After filing a gift tax return, the IRS has 3 years to contest the value of the gift and whether the gift is taxable. This is called the statute of limitations. Often a gift tax return is filed for a non-taxable gift to start the statute of limitations running in order to give a time frame to the ability of the IRS to contest the value of the gift. The value of some gifts, such as money, is easy to agree upon. Others, such as the value of one share of stock in a closely held business, can become the subject of controversy. Business owners will commonly use a gifting program to transfer ownership in their business. When gifting shares of a closely held business, it is recommended to obtain a qualified valuation of the business so as to determine the value of gifts given.
In addition to the annual exclusion, every U.S. citizen is given a lifetime exclusion from paying gift taxes. This is the amount you can gift in your lifetime before owing any gift taxes. Gifts of amounts below the annual exclusion do not count toward using your lifetime exclusion. Even though a gift may be over the annual exclusion amount and considered taxable, no tax is actually due until a person’s lifetime exclusion is used up. A gift tax return is filed to document using one’s lifetime exclusion. No gift tax is actually owed until the total value of all gifts given exceeds the lifetime exclusion. The exclusion has increased dramatically over the last several years from 1 million in 2010 to 5.12 million in 2012. Due to recent legislation, the lifetime exclusion will be 5.25 million for 2013 and the top tax rate will increase from 35% to 40%.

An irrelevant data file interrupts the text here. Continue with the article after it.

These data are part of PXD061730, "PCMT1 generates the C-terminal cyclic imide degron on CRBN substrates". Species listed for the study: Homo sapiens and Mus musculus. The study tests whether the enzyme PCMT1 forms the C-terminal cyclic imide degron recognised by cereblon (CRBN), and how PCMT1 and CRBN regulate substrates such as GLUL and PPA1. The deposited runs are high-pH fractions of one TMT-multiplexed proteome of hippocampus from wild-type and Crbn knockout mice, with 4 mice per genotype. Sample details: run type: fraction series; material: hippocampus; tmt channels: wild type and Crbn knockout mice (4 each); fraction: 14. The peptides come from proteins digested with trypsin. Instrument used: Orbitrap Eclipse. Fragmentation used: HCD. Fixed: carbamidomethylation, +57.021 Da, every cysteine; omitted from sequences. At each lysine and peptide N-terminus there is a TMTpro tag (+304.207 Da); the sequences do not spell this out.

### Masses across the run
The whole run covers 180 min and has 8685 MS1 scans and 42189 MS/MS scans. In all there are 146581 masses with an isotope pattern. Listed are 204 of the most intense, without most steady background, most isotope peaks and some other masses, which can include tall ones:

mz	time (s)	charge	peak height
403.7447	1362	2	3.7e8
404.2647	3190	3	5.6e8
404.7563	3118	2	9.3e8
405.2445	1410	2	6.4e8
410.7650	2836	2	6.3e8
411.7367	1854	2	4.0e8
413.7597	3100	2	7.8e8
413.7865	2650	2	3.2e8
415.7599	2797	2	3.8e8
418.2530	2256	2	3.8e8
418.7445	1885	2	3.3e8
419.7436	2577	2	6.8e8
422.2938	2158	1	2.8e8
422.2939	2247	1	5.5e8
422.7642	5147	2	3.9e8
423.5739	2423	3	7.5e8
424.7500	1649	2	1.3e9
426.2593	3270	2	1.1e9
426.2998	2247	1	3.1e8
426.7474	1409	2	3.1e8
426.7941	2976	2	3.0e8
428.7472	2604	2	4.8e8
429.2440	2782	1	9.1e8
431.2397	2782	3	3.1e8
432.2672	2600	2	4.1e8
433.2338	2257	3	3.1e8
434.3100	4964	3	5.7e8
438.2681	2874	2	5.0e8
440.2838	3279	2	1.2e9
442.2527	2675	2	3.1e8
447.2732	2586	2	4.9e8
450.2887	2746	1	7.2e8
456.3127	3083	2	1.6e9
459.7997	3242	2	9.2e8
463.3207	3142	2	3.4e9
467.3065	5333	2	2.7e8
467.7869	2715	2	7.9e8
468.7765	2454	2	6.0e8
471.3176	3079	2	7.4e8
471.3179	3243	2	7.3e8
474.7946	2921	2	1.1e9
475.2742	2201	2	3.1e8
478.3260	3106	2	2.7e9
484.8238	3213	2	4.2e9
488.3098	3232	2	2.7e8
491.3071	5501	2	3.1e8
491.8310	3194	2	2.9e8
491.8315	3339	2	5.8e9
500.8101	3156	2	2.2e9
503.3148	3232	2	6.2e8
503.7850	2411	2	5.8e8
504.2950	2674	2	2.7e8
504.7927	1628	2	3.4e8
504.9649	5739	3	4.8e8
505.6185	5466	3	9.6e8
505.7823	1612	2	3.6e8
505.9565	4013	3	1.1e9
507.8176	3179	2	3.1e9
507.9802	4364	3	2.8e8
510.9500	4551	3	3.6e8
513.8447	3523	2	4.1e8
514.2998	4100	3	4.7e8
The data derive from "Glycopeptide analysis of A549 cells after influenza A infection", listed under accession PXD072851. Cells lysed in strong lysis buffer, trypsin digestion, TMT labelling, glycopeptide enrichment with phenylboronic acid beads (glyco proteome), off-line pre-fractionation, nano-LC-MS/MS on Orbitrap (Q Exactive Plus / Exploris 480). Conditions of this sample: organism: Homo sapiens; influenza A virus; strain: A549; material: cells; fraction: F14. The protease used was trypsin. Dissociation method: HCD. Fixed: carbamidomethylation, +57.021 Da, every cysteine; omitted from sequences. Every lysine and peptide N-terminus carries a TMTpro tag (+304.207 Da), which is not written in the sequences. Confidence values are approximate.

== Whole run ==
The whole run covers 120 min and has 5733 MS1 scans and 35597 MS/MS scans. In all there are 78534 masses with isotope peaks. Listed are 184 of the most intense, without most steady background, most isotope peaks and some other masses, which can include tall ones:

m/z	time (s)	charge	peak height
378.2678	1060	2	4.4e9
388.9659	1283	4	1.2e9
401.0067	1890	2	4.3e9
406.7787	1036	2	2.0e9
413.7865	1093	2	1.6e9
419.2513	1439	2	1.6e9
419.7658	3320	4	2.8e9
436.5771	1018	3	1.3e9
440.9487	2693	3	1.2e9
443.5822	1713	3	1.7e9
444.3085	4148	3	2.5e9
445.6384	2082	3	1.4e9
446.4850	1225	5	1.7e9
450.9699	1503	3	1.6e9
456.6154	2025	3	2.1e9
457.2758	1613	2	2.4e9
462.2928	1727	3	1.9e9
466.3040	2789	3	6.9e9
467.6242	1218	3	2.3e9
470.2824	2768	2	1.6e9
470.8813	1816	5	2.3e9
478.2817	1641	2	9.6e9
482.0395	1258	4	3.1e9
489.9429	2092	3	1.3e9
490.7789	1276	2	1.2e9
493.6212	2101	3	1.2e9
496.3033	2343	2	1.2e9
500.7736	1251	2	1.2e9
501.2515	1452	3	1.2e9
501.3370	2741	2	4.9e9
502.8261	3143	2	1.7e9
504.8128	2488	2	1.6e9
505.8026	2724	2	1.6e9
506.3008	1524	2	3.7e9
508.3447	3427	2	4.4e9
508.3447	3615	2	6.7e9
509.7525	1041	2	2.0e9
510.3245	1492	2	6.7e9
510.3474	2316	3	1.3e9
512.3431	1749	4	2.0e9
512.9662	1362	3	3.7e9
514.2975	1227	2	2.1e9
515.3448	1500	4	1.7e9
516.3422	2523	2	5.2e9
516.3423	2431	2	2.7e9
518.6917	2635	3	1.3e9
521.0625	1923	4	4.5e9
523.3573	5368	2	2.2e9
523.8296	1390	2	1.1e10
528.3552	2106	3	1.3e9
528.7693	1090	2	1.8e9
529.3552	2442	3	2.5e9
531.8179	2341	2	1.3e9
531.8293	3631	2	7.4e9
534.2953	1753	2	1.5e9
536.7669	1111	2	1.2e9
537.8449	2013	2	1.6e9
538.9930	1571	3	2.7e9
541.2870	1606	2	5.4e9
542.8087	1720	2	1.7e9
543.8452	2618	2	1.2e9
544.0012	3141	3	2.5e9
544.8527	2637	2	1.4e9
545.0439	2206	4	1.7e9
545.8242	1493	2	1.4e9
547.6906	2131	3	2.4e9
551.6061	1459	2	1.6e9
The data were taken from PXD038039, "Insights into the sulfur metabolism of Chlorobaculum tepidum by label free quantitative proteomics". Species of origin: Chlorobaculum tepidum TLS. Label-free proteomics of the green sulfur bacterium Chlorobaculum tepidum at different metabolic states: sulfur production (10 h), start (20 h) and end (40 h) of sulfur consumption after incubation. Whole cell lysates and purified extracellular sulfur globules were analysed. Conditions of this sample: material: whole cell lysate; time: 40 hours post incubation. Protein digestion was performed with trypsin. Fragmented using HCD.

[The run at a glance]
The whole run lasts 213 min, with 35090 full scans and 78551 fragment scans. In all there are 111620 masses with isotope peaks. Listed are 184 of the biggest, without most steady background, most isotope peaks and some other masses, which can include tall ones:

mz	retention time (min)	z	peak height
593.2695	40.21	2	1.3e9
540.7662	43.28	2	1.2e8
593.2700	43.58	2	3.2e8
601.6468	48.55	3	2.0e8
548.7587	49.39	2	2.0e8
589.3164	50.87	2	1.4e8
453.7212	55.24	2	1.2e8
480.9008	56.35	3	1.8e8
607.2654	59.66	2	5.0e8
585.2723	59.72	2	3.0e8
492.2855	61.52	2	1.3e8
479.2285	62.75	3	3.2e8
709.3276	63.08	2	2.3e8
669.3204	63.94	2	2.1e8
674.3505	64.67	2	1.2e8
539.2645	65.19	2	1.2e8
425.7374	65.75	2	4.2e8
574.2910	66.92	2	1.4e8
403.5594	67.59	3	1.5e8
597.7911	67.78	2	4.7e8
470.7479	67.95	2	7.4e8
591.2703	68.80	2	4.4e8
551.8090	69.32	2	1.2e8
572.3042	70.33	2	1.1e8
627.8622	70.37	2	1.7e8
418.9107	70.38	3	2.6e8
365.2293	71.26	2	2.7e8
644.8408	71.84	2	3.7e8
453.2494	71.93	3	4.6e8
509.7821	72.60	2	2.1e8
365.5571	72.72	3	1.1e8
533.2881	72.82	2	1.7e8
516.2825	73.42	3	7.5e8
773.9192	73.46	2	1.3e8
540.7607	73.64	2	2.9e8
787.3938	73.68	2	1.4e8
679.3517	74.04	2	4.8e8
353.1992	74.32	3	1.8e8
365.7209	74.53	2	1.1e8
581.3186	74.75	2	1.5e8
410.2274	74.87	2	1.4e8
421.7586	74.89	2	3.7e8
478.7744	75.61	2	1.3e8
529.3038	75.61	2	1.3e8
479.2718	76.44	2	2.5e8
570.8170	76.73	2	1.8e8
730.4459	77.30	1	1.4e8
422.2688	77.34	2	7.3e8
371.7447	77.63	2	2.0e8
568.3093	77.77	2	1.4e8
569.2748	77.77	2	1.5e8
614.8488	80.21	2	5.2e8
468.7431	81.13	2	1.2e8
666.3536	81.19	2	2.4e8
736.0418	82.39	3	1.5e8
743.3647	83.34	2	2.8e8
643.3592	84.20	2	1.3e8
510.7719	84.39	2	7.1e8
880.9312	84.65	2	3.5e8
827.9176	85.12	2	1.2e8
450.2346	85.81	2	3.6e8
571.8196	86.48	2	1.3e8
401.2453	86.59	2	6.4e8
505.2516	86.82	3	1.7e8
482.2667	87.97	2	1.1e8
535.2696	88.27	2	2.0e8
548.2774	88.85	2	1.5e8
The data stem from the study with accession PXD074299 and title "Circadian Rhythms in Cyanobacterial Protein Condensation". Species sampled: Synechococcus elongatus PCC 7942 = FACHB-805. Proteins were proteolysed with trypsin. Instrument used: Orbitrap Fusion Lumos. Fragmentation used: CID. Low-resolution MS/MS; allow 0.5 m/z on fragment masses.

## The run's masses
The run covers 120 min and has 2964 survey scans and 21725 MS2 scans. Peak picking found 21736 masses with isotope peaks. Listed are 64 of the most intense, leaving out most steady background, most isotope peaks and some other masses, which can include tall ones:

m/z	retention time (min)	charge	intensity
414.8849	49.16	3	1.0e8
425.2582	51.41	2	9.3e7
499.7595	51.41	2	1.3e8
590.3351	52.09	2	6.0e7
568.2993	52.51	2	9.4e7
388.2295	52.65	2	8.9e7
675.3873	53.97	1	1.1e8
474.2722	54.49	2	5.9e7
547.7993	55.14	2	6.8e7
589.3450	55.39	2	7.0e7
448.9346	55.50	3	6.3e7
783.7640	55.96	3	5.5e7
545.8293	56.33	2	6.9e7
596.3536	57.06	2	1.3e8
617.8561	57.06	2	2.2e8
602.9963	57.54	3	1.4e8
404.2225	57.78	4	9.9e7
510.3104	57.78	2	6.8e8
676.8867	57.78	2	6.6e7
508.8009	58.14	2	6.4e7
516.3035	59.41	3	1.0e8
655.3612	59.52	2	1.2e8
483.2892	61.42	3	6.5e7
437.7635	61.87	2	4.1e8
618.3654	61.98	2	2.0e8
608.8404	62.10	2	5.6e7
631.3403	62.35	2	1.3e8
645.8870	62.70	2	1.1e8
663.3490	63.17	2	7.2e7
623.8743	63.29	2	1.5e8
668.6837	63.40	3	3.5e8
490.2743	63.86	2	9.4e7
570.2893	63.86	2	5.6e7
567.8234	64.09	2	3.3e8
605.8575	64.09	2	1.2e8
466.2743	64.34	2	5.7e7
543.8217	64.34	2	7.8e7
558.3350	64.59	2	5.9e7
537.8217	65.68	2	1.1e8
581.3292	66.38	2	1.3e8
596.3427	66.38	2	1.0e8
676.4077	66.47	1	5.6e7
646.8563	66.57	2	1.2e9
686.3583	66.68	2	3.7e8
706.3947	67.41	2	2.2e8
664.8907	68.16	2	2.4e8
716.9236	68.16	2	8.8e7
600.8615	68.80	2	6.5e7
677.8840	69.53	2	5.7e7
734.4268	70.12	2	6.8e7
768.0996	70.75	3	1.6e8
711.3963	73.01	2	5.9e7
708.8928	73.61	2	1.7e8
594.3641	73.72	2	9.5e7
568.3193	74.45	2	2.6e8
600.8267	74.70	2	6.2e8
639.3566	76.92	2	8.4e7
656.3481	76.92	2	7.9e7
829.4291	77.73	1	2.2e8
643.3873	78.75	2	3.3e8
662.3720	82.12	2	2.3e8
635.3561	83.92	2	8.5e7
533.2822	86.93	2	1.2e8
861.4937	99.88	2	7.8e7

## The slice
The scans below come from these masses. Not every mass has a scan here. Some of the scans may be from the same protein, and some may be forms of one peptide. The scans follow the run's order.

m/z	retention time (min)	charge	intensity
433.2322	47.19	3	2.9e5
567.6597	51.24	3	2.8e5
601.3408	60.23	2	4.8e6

Prior to 2010, an individual could die and not have used their lifetime exclusion, effectively wasting it. Legislation enacted in 2010 changed this. Starting on or after January 1, 2011, the estate of a decedent can elect to transfer the unused exclusion to the decedent’s surviving spouse. The surviving spouse can then apply this amount, along with his or her own lifetime exclusion, to any tax liability arising from subsequent lifetime gifts and transfers at death. A nonresident surviving spouse who is not a U.S. citizen cannot use this unused exclusion amount, except to the extent allowed by treaty with his or her country of citizenship.
A gift can also be subject to the generation skipping transfer tax, unless the amount of the gift is below the annual exclusion amount. This becomes a concern when the donee is 2 or more generations below the donor’s generation. Enacted in 1976, it was created to prevent gifting to younger generations in order to escape estate tax. Many people use a grandchild or a great-grandchild as a skip person. The skip person does not have to be a family member. Any person 37.5 years younger than the person transferring the gift is considered a skip person. Most gifts will escape this tax due to the estate tax credit.
If your gifts add up to more than your lifetime exclusion, gift tax is normally paid by your estate when you die. People often start giving gifts, up to the annual exclusion, to their heirs as they reach old age. This is a smart and legal way to avoid or reduce estate tax when someone dies. If you have questions regarding gifting or estate planning please call and we will be glad to help you.